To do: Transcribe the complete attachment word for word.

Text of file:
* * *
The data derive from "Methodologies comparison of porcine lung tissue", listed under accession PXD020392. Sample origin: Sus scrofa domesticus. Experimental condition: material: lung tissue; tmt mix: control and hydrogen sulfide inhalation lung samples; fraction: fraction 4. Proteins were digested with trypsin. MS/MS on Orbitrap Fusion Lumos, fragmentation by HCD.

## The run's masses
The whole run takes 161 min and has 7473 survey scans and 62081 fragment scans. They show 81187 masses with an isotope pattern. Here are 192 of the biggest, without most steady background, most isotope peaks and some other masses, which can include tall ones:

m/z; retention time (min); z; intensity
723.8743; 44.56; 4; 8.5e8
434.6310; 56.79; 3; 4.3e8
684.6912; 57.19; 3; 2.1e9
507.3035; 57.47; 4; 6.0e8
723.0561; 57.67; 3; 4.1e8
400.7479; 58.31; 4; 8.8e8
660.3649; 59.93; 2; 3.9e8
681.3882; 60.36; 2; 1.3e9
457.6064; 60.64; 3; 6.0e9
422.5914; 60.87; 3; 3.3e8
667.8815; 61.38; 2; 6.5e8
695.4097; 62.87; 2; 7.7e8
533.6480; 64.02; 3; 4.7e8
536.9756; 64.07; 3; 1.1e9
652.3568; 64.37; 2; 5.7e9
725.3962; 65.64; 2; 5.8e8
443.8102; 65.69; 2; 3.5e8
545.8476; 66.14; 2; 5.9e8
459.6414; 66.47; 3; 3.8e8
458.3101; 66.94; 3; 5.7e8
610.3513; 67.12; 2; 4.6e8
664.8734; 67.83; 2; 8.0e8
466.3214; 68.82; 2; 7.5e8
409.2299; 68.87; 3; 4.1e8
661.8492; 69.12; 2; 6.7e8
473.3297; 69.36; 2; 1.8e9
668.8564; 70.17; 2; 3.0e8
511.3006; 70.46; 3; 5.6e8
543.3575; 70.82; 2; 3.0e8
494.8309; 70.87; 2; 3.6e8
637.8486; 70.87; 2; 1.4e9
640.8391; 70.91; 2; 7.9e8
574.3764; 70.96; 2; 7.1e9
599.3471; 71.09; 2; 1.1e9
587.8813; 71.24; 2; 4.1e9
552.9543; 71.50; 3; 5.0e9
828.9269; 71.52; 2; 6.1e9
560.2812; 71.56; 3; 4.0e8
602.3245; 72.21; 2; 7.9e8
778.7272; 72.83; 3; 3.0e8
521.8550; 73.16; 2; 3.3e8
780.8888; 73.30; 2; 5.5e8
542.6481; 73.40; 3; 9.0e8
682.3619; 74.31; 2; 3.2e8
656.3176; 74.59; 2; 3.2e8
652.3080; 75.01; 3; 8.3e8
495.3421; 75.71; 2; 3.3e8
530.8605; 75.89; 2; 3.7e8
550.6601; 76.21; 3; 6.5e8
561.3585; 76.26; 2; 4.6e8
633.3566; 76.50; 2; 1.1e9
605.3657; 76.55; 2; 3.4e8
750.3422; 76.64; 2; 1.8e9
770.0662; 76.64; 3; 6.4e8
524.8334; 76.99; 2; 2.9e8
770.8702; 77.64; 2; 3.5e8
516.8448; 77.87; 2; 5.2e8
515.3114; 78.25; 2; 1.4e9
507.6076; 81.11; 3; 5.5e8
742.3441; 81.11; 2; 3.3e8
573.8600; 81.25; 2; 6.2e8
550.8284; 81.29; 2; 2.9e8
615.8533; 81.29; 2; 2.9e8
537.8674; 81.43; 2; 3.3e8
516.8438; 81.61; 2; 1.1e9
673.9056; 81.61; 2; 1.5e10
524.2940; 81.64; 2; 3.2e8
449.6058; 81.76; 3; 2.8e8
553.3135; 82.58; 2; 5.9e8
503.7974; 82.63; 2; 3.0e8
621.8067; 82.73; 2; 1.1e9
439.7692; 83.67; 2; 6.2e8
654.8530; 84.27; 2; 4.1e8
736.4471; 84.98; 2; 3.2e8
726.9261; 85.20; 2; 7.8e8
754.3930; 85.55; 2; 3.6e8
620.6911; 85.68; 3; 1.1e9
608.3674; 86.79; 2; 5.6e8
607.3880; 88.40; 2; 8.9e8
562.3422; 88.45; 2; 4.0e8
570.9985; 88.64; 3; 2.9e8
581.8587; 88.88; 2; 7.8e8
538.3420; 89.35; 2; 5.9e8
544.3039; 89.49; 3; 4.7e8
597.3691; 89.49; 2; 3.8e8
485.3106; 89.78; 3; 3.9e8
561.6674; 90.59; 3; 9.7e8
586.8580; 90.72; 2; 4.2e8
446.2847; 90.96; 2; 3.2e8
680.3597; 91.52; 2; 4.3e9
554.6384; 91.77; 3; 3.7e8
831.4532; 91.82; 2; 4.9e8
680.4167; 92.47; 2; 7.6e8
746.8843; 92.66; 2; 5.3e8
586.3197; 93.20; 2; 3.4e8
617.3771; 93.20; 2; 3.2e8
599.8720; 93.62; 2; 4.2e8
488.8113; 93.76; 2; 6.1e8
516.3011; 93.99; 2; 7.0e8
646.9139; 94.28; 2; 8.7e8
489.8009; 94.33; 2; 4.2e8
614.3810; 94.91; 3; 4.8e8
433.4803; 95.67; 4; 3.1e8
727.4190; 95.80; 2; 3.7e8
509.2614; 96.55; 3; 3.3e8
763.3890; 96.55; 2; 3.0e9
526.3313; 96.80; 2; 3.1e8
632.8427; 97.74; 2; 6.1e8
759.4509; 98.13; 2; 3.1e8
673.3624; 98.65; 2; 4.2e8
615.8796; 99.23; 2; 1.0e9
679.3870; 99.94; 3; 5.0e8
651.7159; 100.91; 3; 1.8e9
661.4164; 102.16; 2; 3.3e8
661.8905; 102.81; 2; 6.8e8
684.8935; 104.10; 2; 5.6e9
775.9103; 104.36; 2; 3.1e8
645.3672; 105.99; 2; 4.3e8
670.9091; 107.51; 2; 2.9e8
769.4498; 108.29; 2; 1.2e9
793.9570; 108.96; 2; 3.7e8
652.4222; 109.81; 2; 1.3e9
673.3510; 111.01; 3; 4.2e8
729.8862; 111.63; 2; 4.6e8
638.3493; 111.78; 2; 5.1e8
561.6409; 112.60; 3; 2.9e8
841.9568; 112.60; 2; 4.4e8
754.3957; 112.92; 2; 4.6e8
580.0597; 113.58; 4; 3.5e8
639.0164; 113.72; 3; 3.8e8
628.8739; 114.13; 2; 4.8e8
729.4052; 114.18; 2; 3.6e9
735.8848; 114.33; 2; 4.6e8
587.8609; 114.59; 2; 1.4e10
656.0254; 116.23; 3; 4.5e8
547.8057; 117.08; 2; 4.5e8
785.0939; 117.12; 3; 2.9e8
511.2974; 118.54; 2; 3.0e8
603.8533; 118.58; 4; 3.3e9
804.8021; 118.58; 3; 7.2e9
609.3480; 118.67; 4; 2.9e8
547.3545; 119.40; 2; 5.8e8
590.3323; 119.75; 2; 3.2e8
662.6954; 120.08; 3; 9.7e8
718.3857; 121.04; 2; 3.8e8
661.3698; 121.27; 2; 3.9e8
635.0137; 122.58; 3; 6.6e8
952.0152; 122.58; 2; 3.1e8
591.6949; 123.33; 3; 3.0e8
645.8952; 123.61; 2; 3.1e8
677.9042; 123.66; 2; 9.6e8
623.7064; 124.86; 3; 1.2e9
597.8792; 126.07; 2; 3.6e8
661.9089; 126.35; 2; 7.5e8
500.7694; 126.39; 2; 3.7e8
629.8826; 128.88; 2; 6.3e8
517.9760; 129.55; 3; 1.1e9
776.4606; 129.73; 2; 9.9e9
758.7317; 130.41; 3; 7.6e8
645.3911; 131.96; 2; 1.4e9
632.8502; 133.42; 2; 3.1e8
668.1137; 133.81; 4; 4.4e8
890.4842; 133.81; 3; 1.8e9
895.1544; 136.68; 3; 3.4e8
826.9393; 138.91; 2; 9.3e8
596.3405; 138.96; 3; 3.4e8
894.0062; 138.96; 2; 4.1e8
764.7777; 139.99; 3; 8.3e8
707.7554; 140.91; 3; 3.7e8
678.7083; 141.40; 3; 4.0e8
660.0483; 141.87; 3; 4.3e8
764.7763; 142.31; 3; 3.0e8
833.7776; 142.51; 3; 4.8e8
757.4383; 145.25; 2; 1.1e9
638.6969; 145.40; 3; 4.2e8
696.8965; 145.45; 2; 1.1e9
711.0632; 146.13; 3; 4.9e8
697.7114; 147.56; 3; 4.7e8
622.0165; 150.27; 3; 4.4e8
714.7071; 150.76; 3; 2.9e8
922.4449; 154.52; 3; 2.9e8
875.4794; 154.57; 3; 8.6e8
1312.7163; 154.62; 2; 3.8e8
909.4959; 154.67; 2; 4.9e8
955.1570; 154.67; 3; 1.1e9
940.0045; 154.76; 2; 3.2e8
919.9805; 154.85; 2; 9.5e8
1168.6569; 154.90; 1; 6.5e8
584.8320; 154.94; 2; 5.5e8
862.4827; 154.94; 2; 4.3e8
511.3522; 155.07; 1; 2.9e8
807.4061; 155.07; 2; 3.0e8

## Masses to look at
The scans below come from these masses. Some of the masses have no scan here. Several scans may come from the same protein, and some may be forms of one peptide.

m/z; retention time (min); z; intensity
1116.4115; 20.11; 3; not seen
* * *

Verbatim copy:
The data derive from "Methodologies comparison of porcine lung tissue", listed under accession PXD020392. Sample origin: Sus scrofa domesticus. Experimental condition: material: lung tissue; tmt mix: control and hydrogen sulfide inhalation lung samples; fraction: fraction 4. Proteins were digested with trypsin. MS/MS on Orbitrap Fusion Lumos, fragmentation by HCD.

## The run's masses
The whole run takes 161 min and has 7473 survey scans and 62081 fragment scans. They show 81187 masses with an isotope pattern. Here are 192 of the biggest, without most steady background, most isotope peaks and some other masses, which can include tall ones:

m/z; retention time (min); z; intensity
723.8743; 44.56; 4; 8.5e8
434.6310; 56.79; 3; 4.3e8
684.6912; 57.19; 3; 2.1e9
507.3035; 57.47; 4; 6.0e8
723.0561; 57.67; 3; 4.1e8
400.7479; 58.31; 4; 8.8e8
660.3649; 59.93; 2; 3.9e8
681.3882; 60.36; 2; 1.3e9
457.6064; 60.64; 3; 6.0e9
422.5914; 60.87; 3; 3.3e8
667.8815; 61.38; 2; 6.5e8
695.4097; 62.87; 2; 7.7e8
533.6480; 64.02; 3; 4.7e8
536.9756; 64.07; 3; 1.1e9
652.3568; 64.37; 2; 5.7e9
725.3962; 65.64; 2; 5.8e8
443.8102; 65.69; 2; 3.5e8
545.8476; 66.14; 2; 5.9e8
459.6414; 66.47; 3; 3.8e8
458.3101; 66.94; 3; 5.7e8
610.3513; 67.12; 2; 4.6e8
664.8734; 67.83; 2; 8.0e8
466.3214; 68.82; 2; 7.5e8
409.2299; 68.87; 3; 4.1e8
661.8492; 69.12; 2; 6.7e8
473.3297; 69.36; 2; 1.8e9
668.8564; 70.17; 2; 3.0e8
511.3006; 70.46; 3; 5.6e8
543.3575; 70.82; 2; 3.0e8
494.8309; 70.87; 2; 3.6e8
637.8486; 70.87; 2; 1.4e9
640.8391; 70.91; 2; 7.9e8
574.3764; 70.96; 2; 7.1e9
599.3471; 71.09; 2; 1.1e9
587.8813; 71.24; 2; 4.1e9
552.9543; 71.50; 3; 5.0e9
828.9269; 71.52; 2; 6.1e9
560.2812; 71.56; 3; 4.0e8
602.3245; 72.21; 2; 7.9e8
778.7272; 72.83; 3; 3.0e8
521.8550; 73.16; 2; 3.3e8
780.8888; 73.30; 2; 5.5e8
542.6481; 73.40; 3; 9.0e8
682.3619; 74.31; 2; 3.2e8
656.3176; 74.59; 2; 3.2e8
652.3080; 75.01; 3; 8.3e8
495.3421; 75.71; 2; 3.3e8
530.8605; 75.89; 2; 3.7e8
550.6601; 76.21; 3; 6.5e8
561.3585; 76.26; 2; 4.6e8
633.3566; 76.50; 2; 1.1e9
605.3657; 76.55; 2; 3.4e8
750.3422; 76.64; 2; 1.8e9
770.0662; 76.64; 3; 6.4e8
524.8334; 76.99; 2; 2.9e8
770.8702; 77.64; 2; 3.5e8
516.8448; 77.87; 2; 5.2e8
515.3114; 78.25; 2; 1.4e9
507.6076; 81.11; 3; 5.5e8
742.3441; 81.11; 2; 3.3e8
573.8600; 81.25; 2; 6.2e8
550.8284; 81.29; 2; 2.9e8
615.8533; 81.29; 2; 2.9e8
537.8674; 81.43; 2; 3.3e8
516.8438; 81.61; 2; 1.1e9
673.9056; 81.61; 2; 1.5e10
524.2940; 81.64; 2; 3.2e8
449.6058; 81.76; 3; 2.8e8
553.3135; 82.58; 2; 5.9e8
503.7974; 82.63; 2; 3.0e8
621.8067; 82.73; 2; 1.1e9
439.7692; 83.67; 2; 6.2e8
654.8530; 84.27; 2; 4.1e8
736.4471; 84.98; 2; 3.2e8
726.9261; 85.20; 2; 7.8e8
754.3930; 85.55; 2; 3.6e8
620.6911; 85.68; 3; 1.1e9
608.3674; 86.79; 2; 5.6e8
607.3880; 88.40; 2; 8.9e8
562.3422; 88.45; 2; 4.0e8
570.9985; 88.64; 3; 2.9e8
581.8587; 88.88; 2; 7.8e8
538.3420; 89.35; 2; 5.9e8
544.3039; 89.49; 3; 4.7e8
597.3691; 89.49; 2; 3.8e8
485.3106; 89.78; 3; 3.9e8
561.6674; 90.59; 3; 9.7e8
586.8580; 90.72; 2; 4.2e8
446.2847; 90.96; 2; 3.2e8
680.3597; 91.52; 2; 4.3e9
554.6384; 91.77; 3; 3.7e8
831.4532; 91.82; 2; 4.9e8
680.4167; 92.47; 2; 7.6e8
746.8843; 92.66; 2; 5.3e8
586.3197; 93.20; 2; 3.4e8
617.3771; 93.20; 2; 3.2e8
599.8720; 93.62; 2; 4.2e8
488.8113; 93.76; 2; 6.1e8
516.3011; 93.99; 2; 7.0e8
646.9139; 94.28; 2; 8.7e8
489.8009; 94.33; 2; 4.2e8
614.3810; 94.91; 3; 4.8e8
433.4803; 95.67; 4; 3.1e8
727.4190; 95.80; 2; 3.7e8
509.2614; 96.55; 3; 3.3e8
763.3890; 96.55; 2; 3.0e9
526.3313; 96.80; 2; 3.1e8
632.8427; 97.74; 2; 6.1e8
759.4509; 98.13; 2; 3.1e8
673.3624; 98.65; 2; 4.2e8
615.8796; 99.23; 2; 1.0e9
679.3870; 99.94; 3; 5.0e8
651.7159; 100.91; 3; 1.8e9
661.4164; 102.16; 2; 3.3e8
661.8905; 102.81; 2; 6.8e8
684.8935; 104.10; 2; 5.6e9
775.9103; 104.36; 2; 3.1e8
645.3672; 105.99; 2; 4.3e8
670.9091; 107.51; 2; 2.9e8
769.4498; 108.29; 2; 1.2e9
793.9570; 108.96; 2; 3.7e8
652.4222; 109.81; 2; 1.3e9
673.3510; 111.01; 3; 4.2e8
729.8862; 111.63; 2; 4.6e8
638.3493; 111.78; 2; 5.1e8
561.6409; 112.60; 3; 2.9e8
841.9568; 112.60; 2; 4.4e8
754.3957; 112.92; 2; 4.6e8
580.0597; 113.58; 4; 3.5e8
639.0164; 113.72; 3; 3.8e8
628.8739; 114.13; 2; 4.8e8
729.4052; 114.18; 2; 3.6e9
735.8848; 114.33; 2; 4.6e8
587.8609; 114.59; 2; 1.4e10
656.0254; 116.23; 3; 4.5e8
547.8057; 117.08; 2; 4.5e8
785.0939; 117.12; 3; 2.9e8
511.2974; 118.54; 2; 3.0e8
603.8533; 118.58; 4; 3.3e9
804.8021; 118.58; 3; 7.2e9
609.3480; 118.67; 4; 2.9e8
547.3545; 119.40; 2; 5.8e8
590.3323; 119.75; 2; 3.2e8
662.6954; 120.08; 3; 9.7e8
718.3857; 121.04; 2; 3.8e8
661.3698; 121.27; 2; 3.9e8
635.0137; 122.58; 3; 6.6e8
952.0152; 122.58; 2; 3.1e8
591.6949; 123.33; 3; 3.0e8
645.8952; 123.61; 2; 3.1e8
677.9042; 123.66; 2; 9.6e8
623.7064; 124.86; 3; 1.2e9
597.8792; 126.07; 2; 3.6e8
661.9089; 126.35; 2; 7.5e8
500.7694; 126.39; 2; 3.7e8
629.8826; 128.88; 2; 6.3e8
517.9760; 129.55; 3; 1.1e9
776.4606; 129.73; 2; 9.9e9
758.7317; 130.41; 3; 7.6e8
645.3911; 131.96; 2; 1.4e9
632.8502; 133.42; 2; 3.1e8
668.1137; 133.81; 4; 4.4e8
890.4842; 133.81; 3; 1.8e9
895.1544; 136.68; 3; 3.4e8
826.9393; 138.91; 2; 9.3e8
596.3405; 138.96; 3; 3.4e8
894.0062; 138.96; 2; 4.1e8
764.7777; 139.99; 3; 8.3e8
707.7554; 140.91; 3; 3.7e8
678.7083; 141.40; 3; 4.0e8
660.0483; 141.87; 3; 4.3e8
764.7763; 142.31; 3; 3.0e8
833.7776; 142.51; 3; 4.8e8
757.4383; 145.25; 2; 1.1e9
638.6969; 145.40; 3; 4.2e8
696.8965; 145.45; 2; 1.1e9
711.0632; 146.13; 3; 4.9e8
697.7114; 147.56; 3; 4.7e8
622.0165; 150.27; 3; 4.4e8
714.7071; 150.76; 3; 2.9e8
922.4449; 154.52; 3; 2.9e8
875.4794; 154.57; 3; 8.6e8
1312.7163; 154.62; 2; 3.8e8
909.4959; 154.67; 2; 4.9e8
955.1570; 154.67; 3; 1.1e9
940.0045; 154.76; 2; 3.2e8
919.9805; 154.85; 2; 9.5e8
1168.6569; 154.90; 1; 6.5e8
584.8320; 154.94; 2; 5.5e8
862.4827; 154.94; 2; 4.3e8
511.3522; 155.07; 1; 2.9e8
807.4061; 155.07; 2; 3.0e8

## Masses to look at
The scans below come from these masses. Some of the masses have no scan here. Several scans may come from the same protein, and some may be forms of one peptide.

m/z; retention time (min); z; intensity
1116.4115; 20.11; 3; not seen